queries over what is altering and so it's been simplified. Now

:33:20.:33:23.

everything is 20%. Some universities suspect this was

:33:23.:33:26.

thought acceptable because the kind of people in institutions affected

:33:27.:33:31.

could frankly easily afford it. a country we have to find money

:33:31.:33:35.

from somewhere. There's no money, good luck to you, as Liam Burn said.

:33:35.:33:40.

We are borrowing �4 million plus a day. This change over this this

:33:40.:33:45.

lifetime of this parliament will bring in about �300 million to the

:33:45.:33:48.

Treasury. We have to effectively try and make sure that all these

:33:49.:33:53.

small changes take out anomalies but raise money so we can deal with

:33:53.:33:56.

the deficit. Here in Reading we are not necessarily talking about

:33:56.:34:00.

dreaming spires, chocolate box iconic listed buildings. These two

:34:00.:34:06.

gate houses are listed, from the Victorian estate upon which the

:34:06.:34:08.

university stands and before, if the university wanted to alter them,

:34:08.:34:13.

well, that was 0% VAT. Now, from the 1st October it will be 20%,

:34:13.:34:18.

just like everybody else. That's a financial constraint the university

:34:18.:34:21.

doesn't really want. The question now is how often do people want to

:34:21.:34:26.

change these buildings? Cutting out research and teaching requires fit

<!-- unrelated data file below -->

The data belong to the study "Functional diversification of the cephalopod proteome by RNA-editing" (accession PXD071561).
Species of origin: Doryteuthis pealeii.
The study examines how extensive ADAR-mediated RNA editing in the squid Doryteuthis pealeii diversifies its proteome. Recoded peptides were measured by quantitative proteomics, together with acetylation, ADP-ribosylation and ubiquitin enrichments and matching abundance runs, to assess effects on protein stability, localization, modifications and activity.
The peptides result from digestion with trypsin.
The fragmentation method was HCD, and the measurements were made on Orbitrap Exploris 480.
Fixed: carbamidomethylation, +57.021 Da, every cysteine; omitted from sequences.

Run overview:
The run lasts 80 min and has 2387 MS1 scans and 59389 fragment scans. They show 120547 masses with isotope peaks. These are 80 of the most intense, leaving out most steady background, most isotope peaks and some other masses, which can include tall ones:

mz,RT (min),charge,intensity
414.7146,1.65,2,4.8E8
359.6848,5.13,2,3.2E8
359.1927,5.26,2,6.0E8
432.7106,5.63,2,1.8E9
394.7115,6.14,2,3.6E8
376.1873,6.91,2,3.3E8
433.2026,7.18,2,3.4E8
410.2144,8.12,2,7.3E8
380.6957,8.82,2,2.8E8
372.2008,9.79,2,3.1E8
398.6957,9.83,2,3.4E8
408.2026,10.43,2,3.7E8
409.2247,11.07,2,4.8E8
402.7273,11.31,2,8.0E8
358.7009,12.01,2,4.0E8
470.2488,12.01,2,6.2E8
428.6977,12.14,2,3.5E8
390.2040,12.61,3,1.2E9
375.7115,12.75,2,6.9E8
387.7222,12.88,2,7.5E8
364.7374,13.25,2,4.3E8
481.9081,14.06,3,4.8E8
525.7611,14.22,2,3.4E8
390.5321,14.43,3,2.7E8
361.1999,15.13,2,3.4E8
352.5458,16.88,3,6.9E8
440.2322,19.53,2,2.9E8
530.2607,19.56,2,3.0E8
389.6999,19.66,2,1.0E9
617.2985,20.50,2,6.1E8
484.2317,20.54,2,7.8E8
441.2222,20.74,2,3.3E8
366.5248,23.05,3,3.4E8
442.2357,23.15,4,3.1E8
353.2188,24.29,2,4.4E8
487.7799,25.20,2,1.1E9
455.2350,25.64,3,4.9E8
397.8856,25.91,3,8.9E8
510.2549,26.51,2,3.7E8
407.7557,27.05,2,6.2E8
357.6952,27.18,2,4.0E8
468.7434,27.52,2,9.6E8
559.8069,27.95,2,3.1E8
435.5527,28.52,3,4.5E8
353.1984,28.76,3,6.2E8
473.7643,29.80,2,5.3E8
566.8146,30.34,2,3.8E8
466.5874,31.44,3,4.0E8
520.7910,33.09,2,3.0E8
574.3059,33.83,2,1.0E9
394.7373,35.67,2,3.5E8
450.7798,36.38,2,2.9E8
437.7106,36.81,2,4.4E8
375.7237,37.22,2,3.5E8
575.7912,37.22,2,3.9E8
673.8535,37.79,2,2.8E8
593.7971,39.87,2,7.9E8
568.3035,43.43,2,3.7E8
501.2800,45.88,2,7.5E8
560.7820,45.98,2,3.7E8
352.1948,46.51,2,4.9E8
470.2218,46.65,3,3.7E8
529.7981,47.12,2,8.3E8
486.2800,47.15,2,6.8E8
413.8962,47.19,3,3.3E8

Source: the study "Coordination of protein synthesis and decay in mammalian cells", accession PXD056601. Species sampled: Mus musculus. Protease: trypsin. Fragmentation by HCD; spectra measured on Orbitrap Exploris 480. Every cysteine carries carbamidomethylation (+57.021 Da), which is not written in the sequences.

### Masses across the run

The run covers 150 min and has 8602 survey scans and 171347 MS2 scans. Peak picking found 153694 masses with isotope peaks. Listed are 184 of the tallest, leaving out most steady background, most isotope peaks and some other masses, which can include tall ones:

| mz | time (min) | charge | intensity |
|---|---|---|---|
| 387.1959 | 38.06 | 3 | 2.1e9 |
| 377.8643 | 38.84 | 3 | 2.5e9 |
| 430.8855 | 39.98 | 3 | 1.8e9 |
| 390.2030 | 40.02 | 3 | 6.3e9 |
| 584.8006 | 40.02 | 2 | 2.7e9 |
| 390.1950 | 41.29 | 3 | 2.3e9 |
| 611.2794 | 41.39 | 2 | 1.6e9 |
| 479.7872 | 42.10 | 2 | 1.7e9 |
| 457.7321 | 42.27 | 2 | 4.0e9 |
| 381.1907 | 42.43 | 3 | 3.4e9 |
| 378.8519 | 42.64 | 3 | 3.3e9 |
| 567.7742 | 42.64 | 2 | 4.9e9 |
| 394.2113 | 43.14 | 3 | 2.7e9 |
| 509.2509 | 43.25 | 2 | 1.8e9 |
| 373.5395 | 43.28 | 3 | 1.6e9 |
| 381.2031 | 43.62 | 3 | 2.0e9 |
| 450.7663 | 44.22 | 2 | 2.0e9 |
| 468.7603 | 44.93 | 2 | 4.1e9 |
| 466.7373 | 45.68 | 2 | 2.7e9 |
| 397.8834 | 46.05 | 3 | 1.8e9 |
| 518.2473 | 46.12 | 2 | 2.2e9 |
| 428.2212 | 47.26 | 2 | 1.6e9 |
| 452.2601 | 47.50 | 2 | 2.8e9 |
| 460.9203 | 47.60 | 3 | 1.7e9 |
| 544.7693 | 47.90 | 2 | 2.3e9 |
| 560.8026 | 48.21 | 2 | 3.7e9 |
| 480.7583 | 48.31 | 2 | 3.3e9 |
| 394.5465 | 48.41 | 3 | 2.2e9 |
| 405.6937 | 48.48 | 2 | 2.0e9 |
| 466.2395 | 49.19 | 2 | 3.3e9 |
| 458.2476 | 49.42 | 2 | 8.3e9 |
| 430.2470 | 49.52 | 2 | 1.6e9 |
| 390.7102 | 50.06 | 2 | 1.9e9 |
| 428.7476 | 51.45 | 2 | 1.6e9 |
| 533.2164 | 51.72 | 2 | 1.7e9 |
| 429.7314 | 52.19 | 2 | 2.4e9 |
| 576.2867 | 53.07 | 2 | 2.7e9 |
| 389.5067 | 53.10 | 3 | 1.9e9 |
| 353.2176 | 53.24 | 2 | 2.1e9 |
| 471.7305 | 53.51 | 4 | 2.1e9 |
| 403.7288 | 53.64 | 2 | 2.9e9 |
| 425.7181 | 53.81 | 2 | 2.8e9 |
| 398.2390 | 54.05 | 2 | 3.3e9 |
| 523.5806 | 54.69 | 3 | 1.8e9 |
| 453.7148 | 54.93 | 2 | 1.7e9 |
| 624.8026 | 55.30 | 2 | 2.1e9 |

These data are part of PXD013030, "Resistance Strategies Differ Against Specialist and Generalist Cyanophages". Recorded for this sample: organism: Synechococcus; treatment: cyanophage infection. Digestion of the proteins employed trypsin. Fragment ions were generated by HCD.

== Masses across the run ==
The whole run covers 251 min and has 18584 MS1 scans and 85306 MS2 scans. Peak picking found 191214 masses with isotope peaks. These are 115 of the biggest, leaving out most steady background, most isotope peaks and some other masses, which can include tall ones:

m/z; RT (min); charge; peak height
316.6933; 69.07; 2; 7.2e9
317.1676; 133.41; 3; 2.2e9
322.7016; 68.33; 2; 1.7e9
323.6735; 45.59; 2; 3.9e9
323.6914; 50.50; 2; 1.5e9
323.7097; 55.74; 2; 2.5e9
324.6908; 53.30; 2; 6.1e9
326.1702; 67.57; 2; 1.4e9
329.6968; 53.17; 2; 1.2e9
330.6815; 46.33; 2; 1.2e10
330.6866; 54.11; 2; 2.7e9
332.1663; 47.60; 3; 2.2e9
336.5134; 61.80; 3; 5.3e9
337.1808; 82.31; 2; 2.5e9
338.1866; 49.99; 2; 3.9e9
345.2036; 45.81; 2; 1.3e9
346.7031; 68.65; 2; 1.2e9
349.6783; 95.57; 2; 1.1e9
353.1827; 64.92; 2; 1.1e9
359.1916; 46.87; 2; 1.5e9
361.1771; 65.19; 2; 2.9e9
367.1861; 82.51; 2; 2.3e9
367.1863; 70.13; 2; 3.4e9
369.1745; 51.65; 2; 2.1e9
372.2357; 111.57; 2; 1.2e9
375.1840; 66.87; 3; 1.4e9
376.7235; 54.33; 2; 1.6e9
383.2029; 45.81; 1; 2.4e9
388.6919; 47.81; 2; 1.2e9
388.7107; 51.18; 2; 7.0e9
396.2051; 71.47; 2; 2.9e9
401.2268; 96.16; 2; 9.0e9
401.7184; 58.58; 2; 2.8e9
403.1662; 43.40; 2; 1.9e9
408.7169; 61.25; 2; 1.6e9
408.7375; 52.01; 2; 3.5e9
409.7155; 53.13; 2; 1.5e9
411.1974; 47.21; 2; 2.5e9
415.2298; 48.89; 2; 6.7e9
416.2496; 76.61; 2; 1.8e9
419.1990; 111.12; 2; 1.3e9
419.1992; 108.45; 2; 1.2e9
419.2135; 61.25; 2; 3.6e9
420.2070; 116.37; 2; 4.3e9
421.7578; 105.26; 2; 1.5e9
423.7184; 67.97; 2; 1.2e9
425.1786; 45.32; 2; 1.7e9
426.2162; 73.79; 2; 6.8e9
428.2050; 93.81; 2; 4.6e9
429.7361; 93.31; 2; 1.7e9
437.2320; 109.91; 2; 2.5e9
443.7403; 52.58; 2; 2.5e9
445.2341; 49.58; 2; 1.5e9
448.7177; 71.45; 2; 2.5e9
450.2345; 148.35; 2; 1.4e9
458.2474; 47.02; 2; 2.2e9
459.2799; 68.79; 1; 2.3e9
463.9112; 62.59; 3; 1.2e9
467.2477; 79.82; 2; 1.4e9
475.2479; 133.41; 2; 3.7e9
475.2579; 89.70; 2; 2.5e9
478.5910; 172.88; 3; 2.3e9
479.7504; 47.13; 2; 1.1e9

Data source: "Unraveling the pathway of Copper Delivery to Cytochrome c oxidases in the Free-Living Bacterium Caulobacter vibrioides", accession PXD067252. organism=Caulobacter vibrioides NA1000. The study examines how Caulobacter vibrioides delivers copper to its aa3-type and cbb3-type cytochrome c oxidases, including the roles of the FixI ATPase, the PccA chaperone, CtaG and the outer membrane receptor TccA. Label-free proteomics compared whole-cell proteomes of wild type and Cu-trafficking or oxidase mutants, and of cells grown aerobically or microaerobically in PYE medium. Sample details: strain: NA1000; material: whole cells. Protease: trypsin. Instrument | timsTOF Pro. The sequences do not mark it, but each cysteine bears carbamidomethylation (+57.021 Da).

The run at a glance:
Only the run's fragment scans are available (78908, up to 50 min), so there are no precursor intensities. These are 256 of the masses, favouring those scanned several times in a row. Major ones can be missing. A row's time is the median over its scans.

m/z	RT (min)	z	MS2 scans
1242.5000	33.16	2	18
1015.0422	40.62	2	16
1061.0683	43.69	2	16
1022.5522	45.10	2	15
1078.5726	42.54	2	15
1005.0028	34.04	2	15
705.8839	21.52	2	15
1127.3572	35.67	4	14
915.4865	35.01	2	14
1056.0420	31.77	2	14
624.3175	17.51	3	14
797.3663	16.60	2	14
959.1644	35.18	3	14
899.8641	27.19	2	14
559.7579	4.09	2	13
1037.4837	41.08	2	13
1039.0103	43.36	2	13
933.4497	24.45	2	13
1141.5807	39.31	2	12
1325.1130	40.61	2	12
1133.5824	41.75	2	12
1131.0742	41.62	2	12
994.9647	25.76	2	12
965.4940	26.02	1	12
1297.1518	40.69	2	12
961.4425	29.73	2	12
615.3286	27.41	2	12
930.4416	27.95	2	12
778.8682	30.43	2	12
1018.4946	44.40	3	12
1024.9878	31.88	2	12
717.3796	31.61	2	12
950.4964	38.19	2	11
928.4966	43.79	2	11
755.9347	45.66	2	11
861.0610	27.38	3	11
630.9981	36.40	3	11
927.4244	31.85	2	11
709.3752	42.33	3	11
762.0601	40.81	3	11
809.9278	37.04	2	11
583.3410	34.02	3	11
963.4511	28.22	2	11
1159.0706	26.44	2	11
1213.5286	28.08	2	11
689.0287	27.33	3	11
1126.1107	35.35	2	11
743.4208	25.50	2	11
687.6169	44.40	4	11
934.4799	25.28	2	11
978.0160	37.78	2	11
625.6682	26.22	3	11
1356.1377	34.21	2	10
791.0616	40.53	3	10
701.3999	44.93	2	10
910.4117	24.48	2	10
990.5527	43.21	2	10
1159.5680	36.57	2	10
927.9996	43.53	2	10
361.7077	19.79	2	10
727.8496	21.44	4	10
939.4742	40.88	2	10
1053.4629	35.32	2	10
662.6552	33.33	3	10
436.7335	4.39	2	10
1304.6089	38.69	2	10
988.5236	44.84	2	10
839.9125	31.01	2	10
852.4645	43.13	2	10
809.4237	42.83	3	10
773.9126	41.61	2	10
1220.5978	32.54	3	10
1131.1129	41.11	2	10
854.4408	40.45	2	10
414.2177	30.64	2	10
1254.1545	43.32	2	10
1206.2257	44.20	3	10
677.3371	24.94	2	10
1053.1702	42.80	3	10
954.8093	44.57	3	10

:34:26.:34:30.

for purpose building. When a proportion of your estate is in

:34:31.:34:34.

listed buildings, you are always going to be making those

:34:34.:34:41.

alterations. We are altering here all the time. The Treasury insist

:34:41.:34:48.

this sim play play -- simplification is overdue. But if

:34:48.:34:53.

politicians want to visit academic institutions again and get a hearty

:34:53.:34:57.

welcome, they may have to answer one countercharge. I am sure that

:34:57.:35:03.

it's been underestimated how many people this hits. I think as a

:35:03.:35:08.

whole many institutions, it will be just one small added burden on top

:35:08.:35:12.

of the other. But if you look at the institutions who have got

:35:12.:35:16.

greatest proportion of their estate in listed buildings, we all

:35:16.:35:19.

immediately think of Oxford and Cambridge. Actually, they're a way

:35:19.:35:24.

down the list. It's the small niche institutions that are going to be

:35:24.:35:28.

greatest hit. Baroness Deech is still with us. We

:35:28.:35:31.